A competitive fellowship offered by Northwestern University’s Feinberg School of Medicine gives young doctors hands-on training in a particularly challenging medical subspecialty: caring for some of Chicago’s smallest and most vulnerable patients.

The three-year neonatal-perinatal medicine program, which attracts more than 100 applicants annually, accepts just four fellows each year and involves a combination of clinical practice and research, said Patrick Myers, the fellowship’s program director.

“I think people skills are actually the thing that I’m the most interested in,” Myers said. “Because if you’re dealing with parents that have a really critically ill child, being able to communicate well, be empathetic, communicate fairly complicated science and medicine to people—in a way that people understand when people are really stressed—is super critical. And then I look for people that are able to clinically handle the load, because it’s pretty stressful, and I like people that have a research interest with what the section does.”

Myers said he was drawn to neonatology because of the opportunity to work closely with families during “a really tough point in their lives.”

“You get to develop a relationship over sometimes weeks and months, and you can really make a difference in people’s lives,” he said. “The other cool thing about babies is that the trend is toward health— generally, every day you get a little bit bigger and stronger as a baby.”

Ivana Brajkovic, a Milwaukee native, is now in her second year in the program. A graduate of the University of Illinois College of Medicine, she completed her residency at University of California San Francisco and spent an additional three years as a hospitalist at Stanford University before joining the fellowship program.

One of the factors that initially attracted Brajkovic to the fellowship was the opportunity to work with James Collins, a Feinberg professor who has researched racial and ethnic group disparities in birth outcomes. Brajkovic’s research also focuses on how racial disparities in care affect infants’ morbidity and mortality, and she is currently investigating potential differences in infants born to Caucasian and Hispanic mothers by using an epidemiological tool that engages the contrast between poor and wealthy individuals in Chicago neighborhoods.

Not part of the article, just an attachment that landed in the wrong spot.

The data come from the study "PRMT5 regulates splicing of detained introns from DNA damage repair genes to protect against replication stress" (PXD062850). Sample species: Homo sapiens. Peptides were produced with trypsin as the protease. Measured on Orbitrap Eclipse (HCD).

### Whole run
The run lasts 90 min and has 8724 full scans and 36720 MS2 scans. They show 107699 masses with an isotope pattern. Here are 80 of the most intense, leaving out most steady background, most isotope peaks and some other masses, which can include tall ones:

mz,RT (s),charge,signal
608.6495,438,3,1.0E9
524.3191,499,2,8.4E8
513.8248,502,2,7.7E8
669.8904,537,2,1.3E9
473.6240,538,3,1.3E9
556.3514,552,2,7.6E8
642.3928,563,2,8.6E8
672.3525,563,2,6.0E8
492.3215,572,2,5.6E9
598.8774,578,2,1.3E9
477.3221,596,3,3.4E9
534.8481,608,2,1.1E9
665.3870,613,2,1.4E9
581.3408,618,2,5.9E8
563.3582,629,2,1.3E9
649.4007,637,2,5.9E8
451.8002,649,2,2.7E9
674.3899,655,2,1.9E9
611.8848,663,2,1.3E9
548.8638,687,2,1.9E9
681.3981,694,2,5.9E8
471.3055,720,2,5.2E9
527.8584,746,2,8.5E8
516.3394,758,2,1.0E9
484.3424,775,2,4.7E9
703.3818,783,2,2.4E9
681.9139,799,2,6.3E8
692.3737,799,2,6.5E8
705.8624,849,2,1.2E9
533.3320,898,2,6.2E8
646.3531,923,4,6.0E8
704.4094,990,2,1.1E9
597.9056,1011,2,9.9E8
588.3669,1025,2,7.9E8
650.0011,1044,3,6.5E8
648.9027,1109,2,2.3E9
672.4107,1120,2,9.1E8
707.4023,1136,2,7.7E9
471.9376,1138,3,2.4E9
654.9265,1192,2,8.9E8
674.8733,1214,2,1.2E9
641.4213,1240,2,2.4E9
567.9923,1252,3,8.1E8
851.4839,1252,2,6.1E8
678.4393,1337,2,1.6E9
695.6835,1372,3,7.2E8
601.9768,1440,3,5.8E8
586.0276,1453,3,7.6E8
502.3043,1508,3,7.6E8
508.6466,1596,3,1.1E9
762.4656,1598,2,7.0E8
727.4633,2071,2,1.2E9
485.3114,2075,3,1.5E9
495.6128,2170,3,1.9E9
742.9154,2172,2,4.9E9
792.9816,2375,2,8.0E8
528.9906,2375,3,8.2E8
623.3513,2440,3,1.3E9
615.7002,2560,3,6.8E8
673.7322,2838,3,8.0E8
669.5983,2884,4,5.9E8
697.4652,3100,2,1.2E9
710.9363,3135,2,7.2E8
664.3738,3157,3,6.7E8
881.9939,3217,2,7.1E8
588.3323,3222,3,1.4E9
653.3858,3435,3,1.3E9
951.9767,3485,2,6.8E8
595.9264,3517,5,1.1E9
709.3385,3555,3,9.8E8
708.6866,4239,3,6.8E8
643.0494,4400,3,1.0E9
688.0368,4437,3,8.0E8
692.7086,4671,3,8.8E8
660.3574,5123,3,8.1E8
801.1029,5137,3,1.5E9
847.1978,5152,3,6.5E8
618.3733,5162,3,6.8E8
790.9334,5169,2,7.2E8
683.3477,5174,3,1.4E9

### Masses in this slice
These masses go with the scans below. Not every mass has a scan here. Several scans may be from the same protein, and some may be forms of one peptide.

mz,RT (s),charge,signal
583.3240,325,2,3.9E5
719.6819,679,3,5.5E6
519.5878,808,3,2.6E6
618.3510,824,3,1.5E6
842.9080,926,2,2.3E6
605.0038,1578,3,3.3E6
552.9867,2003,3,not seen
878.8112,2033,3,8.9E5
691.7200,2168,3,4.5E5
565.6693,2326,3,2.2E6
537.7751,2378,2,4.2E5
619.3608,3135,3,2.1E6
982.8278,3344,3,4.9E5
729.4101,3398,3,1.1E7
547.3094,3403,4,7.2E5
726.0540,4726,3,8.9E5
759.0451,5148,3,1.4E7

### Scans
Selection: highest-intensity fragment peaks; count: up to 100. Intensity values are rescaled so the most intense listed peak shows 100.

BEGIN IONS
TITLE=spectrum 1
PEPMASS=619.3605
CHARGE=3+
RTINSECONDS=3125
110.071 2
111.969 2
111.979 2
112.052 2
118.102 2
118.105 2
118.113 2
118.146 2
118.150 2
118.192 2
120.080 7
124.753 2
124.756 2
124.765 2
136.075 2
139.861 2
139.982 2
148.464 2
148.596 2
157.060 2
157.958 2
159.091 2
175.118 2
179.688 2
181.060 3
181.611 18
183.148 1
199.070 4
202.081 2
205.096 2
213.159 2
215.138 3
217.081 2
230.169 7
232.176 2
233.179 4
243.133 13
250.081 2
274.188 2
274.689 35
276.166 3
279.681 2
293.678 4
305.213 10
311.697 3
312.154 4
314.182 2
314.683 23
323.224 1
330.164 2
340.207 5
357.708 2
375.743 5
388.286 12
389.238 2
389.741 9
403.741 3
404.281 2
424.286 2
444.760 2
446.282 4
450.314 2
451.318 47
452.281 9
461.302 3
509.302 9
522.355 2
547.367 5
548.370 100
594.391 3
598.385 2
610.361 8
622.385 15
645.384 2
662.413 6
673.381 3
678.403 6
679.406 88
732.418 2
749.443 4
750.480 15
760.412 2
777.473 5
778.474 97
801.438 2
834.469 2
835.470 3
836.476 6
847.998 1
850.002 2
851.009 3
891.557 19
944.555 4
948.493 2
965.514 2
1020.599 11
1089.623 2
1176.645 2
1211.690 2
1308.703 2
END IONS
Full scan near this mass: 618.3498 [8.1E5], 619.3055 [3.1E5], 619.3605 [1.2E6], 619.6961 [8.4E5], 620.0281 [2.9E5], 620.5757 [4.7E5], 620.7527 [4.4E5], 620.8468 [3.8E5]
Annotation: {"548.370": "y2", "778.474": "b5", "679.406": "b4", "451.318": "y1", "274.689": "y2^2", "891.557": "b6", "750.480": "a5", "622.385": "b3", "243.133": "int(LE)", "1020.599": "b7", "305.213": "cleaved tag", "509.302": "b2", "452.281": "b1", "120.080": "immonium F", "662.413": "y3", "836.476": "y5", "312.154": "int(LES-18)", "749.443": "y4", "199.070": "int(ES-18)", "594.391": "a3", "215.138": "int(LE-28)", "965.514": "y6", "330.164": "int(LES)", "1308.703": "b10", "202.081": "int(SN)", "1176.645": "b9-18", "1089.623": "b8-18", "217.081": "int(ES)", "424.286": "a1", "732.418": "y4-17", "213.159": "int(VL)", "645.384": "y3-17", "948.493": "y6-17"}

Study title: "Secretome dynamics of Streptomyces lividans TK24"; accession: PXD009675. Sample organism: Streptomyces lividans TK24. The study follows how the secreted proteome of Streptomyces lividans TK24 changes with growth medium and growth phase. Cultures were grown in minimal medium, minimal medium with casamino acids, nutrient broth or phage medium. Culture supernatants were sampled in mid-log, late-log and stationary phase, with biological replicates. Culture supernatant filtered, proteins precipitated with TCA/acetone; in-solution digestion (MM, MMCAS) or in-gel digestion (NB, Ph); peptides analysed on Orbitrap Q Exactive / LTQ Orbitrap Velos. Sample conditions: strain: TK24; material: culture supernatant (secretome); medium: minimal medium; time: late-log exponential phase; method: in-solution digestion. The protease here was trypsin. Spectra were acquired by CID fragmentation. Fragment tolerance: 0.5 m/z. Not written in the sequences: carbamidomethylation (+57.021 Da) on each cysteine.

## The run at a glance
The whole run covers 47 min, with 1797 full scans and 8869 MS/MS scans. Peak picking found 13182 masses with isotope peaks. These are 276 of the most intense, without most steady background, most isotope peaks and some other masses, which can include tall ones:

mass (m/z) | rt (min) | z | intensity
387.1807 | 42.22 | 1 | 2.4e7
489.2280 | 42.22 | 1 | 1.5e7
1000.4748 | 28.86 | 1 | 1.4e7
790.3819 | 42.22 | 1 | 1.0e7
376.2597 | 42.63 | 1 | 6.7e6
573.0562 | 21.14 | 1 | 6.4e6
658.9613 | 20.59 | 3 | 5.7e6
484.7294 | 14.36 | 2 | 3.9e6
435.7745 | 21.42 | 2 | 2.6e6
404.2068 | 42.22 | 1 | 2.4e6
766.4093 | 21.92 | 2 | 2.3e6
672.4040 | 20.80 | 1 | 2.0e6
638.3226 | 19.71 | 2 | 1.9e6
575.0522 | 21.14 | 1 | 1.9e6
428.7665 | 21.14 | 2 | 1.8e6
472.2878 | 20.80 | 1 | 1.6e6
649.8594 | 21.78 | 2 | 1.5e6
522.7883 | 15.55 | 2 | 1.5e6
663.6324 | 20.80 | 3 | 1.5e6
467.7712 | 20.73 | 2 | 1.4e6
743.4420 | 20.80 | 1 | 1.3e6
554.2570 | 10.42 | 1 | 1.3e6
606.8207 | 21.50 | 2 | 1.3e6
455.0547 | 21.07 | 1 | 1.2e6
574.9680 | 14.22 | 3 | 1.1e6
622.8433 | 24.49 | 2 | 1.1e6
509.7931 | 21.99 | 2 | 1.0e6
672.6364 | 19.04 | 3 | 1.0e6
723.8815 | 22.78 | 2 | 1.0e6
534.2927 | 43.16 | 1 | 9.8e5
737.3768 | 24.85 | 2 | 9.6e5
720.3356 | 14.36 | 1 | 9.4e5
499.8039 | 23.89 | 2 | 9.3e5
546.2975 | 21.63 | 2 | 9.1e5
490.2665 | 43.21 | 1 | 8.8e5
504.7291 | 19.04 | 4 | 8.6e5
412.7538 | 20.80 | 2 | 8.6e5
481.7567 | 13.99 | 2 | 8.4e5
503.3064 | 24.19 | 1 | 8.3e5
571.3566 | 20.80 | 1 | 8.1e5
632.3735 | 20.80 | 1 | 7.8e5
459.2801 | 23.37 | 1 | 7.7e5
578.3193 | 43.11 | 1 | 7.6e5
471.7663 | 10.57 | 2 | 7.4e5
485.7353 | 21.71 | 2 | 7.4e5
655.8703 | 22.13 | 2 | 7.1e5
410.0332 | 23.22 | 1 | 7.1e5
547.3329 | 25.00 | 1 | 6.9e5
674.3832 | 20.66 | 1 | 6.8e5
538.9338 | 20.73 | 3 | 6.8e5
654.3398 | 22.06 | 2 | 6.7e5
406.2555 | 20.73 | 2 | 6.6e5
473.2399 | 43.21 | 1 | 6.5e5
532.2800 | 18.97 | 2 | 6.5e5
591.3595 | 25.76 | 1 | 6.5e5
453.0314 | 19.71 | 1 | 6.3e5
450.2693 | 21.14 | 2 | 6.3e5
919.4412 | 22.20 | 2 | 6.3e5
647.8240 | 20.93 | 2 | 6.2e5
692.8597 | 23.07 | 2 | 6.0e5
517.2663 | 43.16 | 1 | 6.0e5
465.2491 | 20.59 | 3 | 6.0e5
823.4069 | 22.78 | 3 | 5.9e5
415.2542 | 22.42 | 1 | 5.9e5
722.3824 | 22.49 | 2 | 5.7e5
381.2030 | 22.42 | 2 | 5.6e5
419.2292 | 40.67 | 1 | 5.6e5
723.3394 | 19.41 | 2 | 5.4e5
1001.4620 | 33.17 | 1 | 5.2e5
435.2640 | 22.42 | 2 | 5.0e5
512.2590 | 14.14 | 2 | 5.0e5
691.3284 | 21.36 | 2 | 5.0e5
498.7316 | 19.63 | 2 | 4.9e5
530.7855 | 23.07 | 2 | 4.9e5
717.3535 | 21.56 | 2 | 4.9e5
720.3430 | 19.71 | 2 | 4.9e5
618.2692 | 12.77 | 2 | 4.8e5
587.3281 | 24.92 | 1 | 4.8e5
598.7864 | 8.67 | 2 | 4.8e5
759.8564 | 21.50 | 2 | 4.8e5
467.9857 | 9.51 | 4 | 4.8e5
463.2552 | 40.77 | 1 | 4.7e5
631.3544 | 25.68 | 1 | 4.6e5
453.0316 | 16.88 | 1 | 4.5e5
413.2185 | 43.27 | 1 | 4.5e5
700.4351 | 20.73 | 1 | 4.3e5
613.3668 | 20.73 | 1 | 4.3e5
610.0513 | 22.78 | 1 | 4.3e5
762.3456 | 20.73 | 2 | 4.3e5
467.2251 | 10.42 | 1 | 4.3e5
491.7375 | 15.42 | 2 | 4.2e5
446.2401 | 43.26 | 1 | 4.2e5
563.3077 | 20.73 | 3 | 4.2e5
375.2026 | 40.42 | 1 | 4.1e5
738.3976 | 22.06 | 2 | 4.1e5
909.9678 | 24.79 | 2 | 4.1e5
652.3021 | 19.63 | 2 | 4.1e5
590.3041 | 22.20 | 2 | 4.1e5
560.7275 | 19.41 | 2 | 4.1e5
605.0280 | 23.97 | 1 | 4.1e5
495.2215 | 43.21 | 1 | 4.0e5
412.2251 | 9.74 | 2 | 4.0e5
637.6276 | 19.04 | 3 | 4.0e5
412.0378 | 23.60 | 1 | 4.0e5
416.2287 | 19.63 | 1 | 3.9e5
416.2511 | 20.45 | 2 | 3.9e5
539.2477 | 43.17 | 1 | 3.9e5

Brajkovic’s time at the fellowship is divided between two Chicago hospitals: Lurie Children’s Hospital and Prentice Women’s Hospital, which she described as one of the busiest delivery hospitals in the country.

“Lurie is all subspecialty care, so referrals from around the Chicagoland area and beyond, and they have a lot of interesting, rare cases, surgical cases,” Brajkovic explained. “So, there’s a good mix of both traditional and very premature infants that are born at Prentice, and then having a lot of different subspecialty care at Lurie’s.”

In addition to getting hands-on training in essential neonatology skills such as critical intubations and central line placements, one of the most important skills she has learned so far is how to have difficult conversations with families, she said.

“It’s something they’re probably going to think about for the rest of their lives and remember that that’s the beginning of their child’s life,” she said. “I model from my attendings how best to do that, how not to speak as much, give them time to process things and present information in the way that families are interested in hearing it. So, I’ll now start and ask them a couple of questions to see how to make the conversation go.”

This year has been especially unusual in that the COVID-19 pandemic has created a lot of new changes in the NICU, Brajkovic said. Health care providers now wear increased personal protective equipment, and because of limitations on the number of visitors who can come to the hospital, video calls through iPads have become a common way to communicate with parents.

“We never would have thought to do that before, and we have to adapt,” Brajkovic said. “And in a way, it’s kind of nice. It makes it convenient for families to see their kids more often and talk to their providers more often.”

After completing the fellowship, Brajkovic plans to stay in an academic medical center and focus on both research and clinical medicine. She is also working toward a master’s degree in public health through Northwestern and said she would ideally like to work with a public health department or look at epidemiological data along with her clinical responsibilities.

Brajkovic said she would advise students interested in neonatology to know that while it’s “a long road ahead,” it’s also a rewarding career that is worth all of the training.

“I’d get exposure to pediatrics or neonatology early on in training, because neonatology in particular is a pretty specific specialty within medicine, and within pediatrics,” she said. “You might not even have experience with it in medical school. So, seeing it ahead of time before making a decision about a specialty would be important.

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